Woodlake prepares for future flood impacts

Joshua Diaz, Woodlake Resident(Rigo Moran)

City of Woodlake works on long-term solutions for potential flood impacts after months of recovering from flood damage caused by winter storms

WOODLAKE – Given this year’s flooding from increased rain, the city is focusing their time on protecting Woodlake residents from any potential flooding that could arise in the future.

Woodlake City Council met on June 26 to discuss their ongoing efforts to deal with the recent flooding that resulted from winter storms along with snowmelt. Community member Joshua Diaz shared his concerns at the meeting, where he said the city is not doing enough to prevent future flooding and damage to Woodlake residential areas in the future.

“I have a lot to lose because I am rebuilding my home. I want to make sure it’s a good investment,” Diaz said to council. “Who in the world would put thousands of dollars (into repairing flood damage) if it’s just going to be put to waste with another flood?”

After months of recovering from flood damage, city council has explained their current plan to prevent further flood damages in the city as well as how to help residents with the residual effects of the floods. The council has offered help with cleaning up flood-related debris to residents in Woodlake and chose to extend that service another month.

Woodlake city manager Ramon Lara also encouraged residents to contact FEMA (federal emergency management agency) for resources if they need help recovering from the recent flooding. He also highlighted the importance of flood insurance for citizens who are in a flood zone.

The excess rain and snowmelt runoff have continued to jeopardize local rivers, creeks, ditches, lakes, channels and city infrastructure. According to Lara, the city may have found an effective way to prevent any potential flooding in the future.

“The county put together a plan in 1972 to mitigate (flooding), and it calls for a stormwater basin north of town,” Lara said. “Unfortunately, that’s never been done, so the city has re-engaged the county regarding that project.”

According to Lara, the plan was put together by the county following a major flood that took place in 1969; however, no action was taken to implement the plan until now. This raised concern amongst Woodlake residents at previous council meetings in March, where many community members expressed their frustrations towards the city’s disregard of the infrastructure study in previous years.

At the city council meeting on March 27, Diaz stated his fears of the city having a potential “levee war” on their hands; meaning that whatever home is higher will be safe, meanwhile the older, lower homes will be subject to flooding instead. He also brought documents that stated civil engineers from 1971 had predicted that a flood would occur 50 years down the line in their Tulare County flood management plan. Diaz questioned whether the city took heed to their warning.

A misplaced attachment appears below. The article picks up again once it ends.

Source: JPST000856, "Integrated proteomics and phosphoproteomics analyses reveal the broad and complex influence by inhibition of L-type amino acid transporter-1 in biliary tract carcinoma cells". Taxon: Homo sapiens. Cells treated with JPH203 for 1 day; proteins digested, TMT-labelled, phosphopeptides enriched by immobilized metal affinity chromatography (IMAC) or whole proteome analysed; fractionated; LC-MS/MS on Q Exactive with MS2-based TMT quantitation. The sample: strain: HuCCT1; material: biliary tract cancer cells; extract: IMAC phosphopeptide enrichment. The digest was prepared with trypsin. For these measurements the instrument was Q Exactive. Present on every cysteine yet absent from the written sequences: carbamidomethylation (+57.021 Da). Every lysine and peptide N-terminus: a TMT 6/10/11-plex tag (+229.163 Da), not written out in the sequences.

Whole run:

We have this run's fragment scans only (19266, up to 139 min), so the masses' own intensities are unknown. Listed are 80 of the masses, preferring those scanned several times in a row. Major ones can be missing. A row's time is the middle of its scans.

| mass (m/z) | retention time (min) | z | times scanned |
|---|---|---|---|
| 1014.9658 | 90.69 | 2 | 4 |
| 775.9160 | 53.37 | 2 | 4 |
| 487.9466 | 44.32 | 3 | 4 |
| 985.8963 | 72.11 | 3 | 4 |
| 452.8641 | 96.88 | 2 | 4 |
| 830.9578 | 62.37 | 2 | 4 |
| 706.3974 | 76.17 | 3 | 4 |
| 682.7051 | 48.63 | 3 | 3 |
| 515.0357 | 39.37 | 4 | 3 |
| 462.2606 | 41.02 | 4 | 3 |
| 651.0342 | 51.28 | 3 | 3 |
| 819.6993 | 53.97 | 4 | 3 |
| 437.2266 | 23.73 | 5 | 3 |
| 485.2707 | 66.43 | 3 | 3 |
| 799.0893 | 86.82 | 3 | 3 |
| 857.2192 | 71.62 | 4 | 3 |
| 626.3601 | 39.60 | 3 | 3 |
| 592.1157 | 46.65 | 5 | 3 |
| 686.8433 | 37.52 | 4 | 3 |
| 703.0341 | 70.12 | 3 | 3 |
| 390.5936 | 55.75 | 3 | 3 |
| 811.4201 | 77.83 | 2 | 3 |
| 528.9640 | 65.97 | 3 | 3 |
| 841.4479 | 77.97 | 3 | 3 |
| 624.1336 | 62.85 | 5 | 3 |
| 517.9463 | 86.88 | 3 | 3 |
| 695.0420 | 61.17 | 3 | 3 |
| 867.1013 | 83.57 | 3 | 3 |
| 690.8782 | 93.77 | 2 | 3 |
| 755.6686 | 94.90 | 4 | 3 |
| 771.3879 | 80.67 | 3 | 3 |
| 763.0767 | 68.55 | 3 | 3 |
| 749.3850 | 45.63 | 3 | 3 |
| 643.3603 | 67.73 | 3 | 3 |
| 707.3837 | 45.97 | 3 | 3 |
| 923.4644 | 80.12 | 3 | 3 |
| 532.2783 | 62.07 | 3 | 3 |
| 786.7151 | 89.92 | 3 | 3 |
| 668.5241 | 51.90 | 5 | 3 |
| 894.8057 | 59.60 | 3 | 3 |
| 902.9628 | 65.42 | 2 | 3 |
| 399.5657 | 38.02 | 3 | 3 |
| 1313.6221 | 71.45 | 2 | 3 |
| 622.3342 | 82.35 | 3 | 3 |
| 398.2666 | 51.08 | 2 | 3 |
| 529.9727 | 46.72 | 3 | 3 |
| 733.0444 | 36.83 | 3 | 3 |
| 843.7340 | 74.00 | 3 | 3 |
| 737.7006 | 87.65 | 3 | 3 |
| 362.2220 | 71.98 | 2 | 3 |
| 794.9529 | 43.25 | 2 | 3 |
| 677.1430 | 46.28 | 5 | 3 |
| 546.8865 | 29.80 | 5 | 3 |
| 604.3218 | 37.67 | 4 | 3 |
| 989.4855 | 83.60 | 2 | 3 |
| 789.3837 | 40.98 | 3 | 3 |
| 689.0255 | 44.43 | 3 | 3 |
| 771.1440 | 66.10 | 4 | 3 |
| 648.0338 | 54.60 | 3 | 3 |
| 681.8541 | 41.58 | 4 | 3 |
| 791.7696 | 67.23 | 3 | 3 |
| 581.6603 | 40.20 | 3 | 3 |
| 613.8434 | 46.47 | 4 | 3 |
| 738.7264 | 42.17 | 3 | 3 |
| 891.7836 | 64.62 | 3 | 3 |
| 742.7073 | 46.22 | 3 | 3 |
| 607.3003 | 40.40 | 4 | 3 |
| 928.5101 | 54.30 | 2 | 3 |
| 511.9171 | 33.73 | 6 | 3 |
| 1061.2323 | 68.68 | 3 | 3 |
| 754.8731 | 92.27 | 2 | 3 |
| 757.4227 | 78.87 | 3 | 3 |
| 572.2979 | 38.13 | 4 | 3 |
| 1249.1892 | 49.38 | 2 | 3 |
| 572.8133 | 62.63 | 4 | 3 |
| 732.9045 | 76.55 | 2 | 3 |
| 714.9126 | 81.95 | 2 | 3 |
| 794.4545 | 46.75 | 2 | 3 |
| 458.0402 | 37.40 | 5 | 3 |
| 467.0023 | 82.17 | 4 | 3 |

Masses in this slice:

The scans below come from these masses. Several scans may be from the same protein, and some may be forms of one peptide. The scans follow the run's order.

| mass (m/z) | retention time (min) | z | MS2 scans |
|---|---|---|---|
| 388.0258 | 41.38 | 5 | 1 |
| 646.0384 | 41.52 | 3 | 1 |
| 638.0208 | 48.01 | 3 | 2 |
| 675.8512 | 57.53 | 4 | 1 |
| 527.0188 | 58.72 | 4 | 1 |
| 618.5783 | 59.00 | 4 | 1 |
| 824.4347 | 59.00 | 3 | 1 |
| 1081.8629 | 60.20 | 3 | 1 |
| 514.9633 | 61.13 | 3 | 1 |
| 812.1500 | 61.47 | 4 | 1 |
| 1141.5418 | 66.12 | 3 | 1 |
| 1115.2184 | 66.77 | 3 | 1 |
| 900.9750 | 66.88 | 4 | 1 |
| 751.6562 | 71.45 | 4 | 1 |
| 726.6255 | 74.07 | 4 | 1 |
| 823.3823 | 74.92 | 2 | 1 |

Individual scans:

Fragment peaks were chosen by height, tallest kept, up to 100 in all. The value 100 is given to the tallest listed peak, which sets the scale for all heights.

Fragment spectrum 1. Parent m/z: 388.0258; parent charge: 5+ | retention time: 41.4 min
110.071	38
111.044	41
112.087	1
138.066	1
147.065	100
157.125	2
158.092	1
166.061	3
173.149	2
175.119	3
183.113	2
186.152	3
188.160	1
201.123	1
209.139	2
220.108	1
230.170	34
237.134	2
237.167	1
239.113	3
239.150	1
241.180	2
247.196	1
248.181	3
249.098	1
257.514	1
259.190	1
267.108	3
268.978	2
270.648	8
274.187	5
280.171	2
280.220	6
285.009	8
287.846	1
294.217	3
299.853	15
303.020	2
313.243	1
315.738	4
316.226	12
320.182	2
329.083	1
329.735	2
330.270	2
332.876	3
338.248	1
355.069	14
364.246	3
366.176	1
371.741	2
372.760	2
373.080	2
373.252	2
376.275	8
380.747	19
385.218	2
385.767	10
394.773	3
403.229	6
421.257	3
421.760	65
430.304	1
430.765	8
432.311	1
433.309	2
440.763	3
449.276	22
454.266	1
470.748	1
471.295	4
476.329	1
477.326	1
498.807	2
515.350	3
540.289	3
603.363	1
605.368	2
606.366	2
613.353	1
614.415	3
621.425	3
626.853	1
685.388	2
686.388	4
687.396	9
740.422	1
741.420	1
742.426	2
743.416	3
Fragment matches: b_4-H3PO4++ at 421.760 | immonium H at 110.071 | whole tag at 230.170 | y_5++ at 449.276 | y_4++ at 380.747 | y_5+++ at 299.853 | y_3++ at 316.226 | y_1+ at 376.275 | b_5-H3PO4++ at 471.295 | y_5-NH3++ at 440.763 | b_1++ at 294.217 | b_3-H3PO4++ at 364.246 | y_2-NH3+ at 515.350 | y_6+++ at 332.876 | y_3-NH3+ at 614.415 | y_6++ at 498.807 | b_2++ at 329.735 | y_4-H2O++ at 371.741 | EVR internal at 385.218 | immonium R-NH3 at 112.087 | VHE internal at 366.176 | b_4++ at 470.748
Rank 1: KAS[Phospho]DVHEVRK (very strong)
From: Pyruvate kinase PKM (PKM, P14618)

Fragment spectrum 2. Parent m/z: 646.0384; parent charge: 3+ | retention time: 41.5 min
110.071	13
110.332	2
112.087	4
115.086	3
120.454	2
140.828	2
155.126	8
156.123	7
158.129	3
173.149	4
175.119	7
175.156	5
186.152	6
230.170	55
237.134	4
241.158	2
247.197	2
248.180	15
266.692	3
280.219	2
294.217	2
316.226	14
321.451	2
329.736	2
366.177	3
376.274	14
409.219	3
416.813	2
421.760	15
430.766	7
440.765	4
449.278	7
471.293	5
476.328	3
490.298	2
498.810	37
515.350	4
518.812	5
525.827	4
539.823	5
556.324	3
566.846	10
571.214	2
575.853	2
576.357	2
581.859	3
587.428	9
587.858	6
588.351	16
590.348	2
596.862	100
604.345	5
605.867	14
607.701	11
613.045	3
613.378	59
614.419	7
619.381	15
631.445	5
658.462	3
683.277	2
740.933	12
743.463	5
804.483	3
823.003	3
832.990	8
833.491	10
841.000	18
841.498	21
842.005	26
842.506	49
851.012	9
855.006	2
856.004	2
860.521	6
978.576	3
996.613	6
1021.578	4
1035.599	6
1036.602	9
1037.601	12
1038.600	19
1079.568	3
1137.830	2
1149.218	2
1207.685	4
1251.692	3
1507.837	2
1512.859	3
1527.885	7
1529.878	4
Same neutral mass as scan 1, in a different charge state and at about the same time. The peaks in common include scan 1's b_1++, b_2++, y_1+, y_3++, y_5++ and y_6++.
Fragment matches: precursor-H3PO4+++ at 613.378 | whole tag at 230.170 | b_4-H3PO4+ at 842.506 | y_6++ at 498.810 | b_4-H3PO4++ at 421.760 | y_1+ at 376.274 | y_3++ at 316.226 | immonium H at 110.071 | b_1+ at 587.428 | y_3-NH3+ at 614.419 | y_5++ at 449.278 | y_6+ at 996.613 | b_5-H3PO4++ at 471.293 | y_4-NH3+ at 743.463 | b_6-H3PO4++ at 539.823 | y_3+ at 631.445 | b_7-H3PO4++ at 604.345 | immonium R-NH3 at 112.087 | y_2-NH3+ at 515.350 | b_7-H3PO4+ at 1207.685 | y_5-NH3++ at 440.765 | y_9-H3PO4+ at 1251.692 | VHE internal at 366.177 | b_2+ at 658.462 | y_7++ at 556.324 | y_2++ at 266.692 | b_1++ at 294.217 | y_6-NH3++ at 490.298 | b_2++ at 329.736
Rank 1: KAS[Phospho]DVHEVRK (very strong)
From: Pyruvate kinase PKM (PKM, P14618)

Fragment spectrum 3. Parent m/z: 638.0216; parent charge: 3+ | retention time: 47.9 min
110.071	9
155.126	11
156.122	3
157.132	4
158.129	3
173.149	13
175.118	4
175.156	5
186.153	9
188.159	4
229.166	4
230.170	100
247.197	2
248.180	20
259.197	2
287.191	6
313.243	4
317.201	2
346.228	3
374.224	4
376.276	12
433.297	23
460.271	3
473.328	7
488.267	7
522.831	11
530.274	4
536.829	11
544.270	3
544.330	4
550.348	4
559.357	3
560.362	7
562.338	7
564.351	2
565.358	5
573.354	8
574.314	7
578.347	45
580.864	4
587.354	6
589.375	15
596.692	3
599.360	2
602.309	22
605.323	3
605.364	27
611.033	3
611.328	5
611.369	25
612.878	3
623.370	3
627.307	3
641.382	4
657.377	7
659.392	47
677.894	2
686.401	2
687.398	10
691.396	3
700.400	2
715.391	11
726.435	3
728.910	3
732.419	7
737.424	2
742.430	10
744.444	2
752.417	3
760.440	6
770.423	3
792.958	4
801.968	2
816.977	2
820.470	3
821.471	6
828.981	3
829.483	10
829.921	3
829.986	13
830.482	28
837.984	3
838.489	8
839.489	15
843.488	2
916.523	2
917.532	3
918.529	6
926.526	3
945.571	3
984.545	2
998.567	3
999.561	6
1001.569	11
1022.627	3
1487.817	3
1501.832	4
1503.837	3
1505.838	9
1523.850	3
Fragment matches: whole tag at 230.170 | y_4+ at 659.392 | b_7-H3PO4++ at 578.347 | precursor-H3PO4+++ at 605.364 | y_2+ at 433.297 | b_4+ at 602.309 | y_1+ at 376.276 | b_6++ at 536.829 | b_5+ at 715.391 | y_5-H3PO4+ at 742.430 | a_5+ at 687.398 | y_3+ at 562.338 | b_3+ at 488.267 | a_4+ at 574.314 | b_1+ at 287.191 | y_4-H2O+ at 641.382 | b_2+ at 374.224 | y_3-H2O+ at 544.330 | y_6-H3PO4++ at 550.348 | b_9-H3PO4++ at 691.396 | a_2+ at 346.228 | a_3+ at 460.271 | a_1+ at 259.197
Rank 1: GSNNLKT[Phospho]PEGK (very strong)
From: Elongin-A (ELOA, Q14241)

Also from previous meetings, community members shared that many of them were under the impression that they were not in flood zones due to outdated flood zoning. Community member Preston Cooper said at the March meeting that Woodlake “has been ruined by poor city planning, short-sighted developers and a historic flood.”

“These (incidents) have taken away my peace and my home,” Cooper said at the past meeting. “I don’t care about accountability for the past. I care about accountability for the future.”

Now, council is looking toward the future with one option in mind to mitigate any future flooding, according to Lara, which is with the city’s plan to develop a stormwater basin in Antelope Valley. This is a type of detention pond that temporarily stores stormwater runoff. According to Lara, the project is estimated to cost eight to 12 million dollars and will be completely grant-funded over a period of years.

“That’s why we’re trying to work with the county, because we do think there’s a solution,” Lara said. “It’s not an easy one, it’s a multi-million dollar project that goes through a long planning, environmental and design process; but I think we’re committed to making sure that it does happen.”

To address the overall issue, council has had monthly meetings with Tulare County Resource Grants Agency staff and consistent contact with FEMA to make as much of an impact as possible, according to Lara. He said these meetings will continue until the change that is needed is complete.

The city is also continuing to prepare for increased snowmelt runoff by coordinating with neighboring stakeholders such as Tulare County, Caltrans, irrigation districts, as well as Congressman Costa and Senator Hurtado’s offices. They also increased the cleaning of creeks and ditches as well as maintenance and repair of all equipment such as storm pumps and lift stations.

Thus far, the city has spent over $300,000 – some of which will be reimbursed by FEMA – on recovery and cleanup from the flooding.

The other major change the council discussed at the meeting is the repair and replacement of storm pumps in the area. The storm pumps do currently have available backups, but will need fixing to ensure they can mitigate flooding in the near future.

“I find it insulting that anybody would even think that the city of Woodlake isn’t doing enough for its residents,” Mayor Rudy Mendoza said. “We have been working and will continue to work very hard.”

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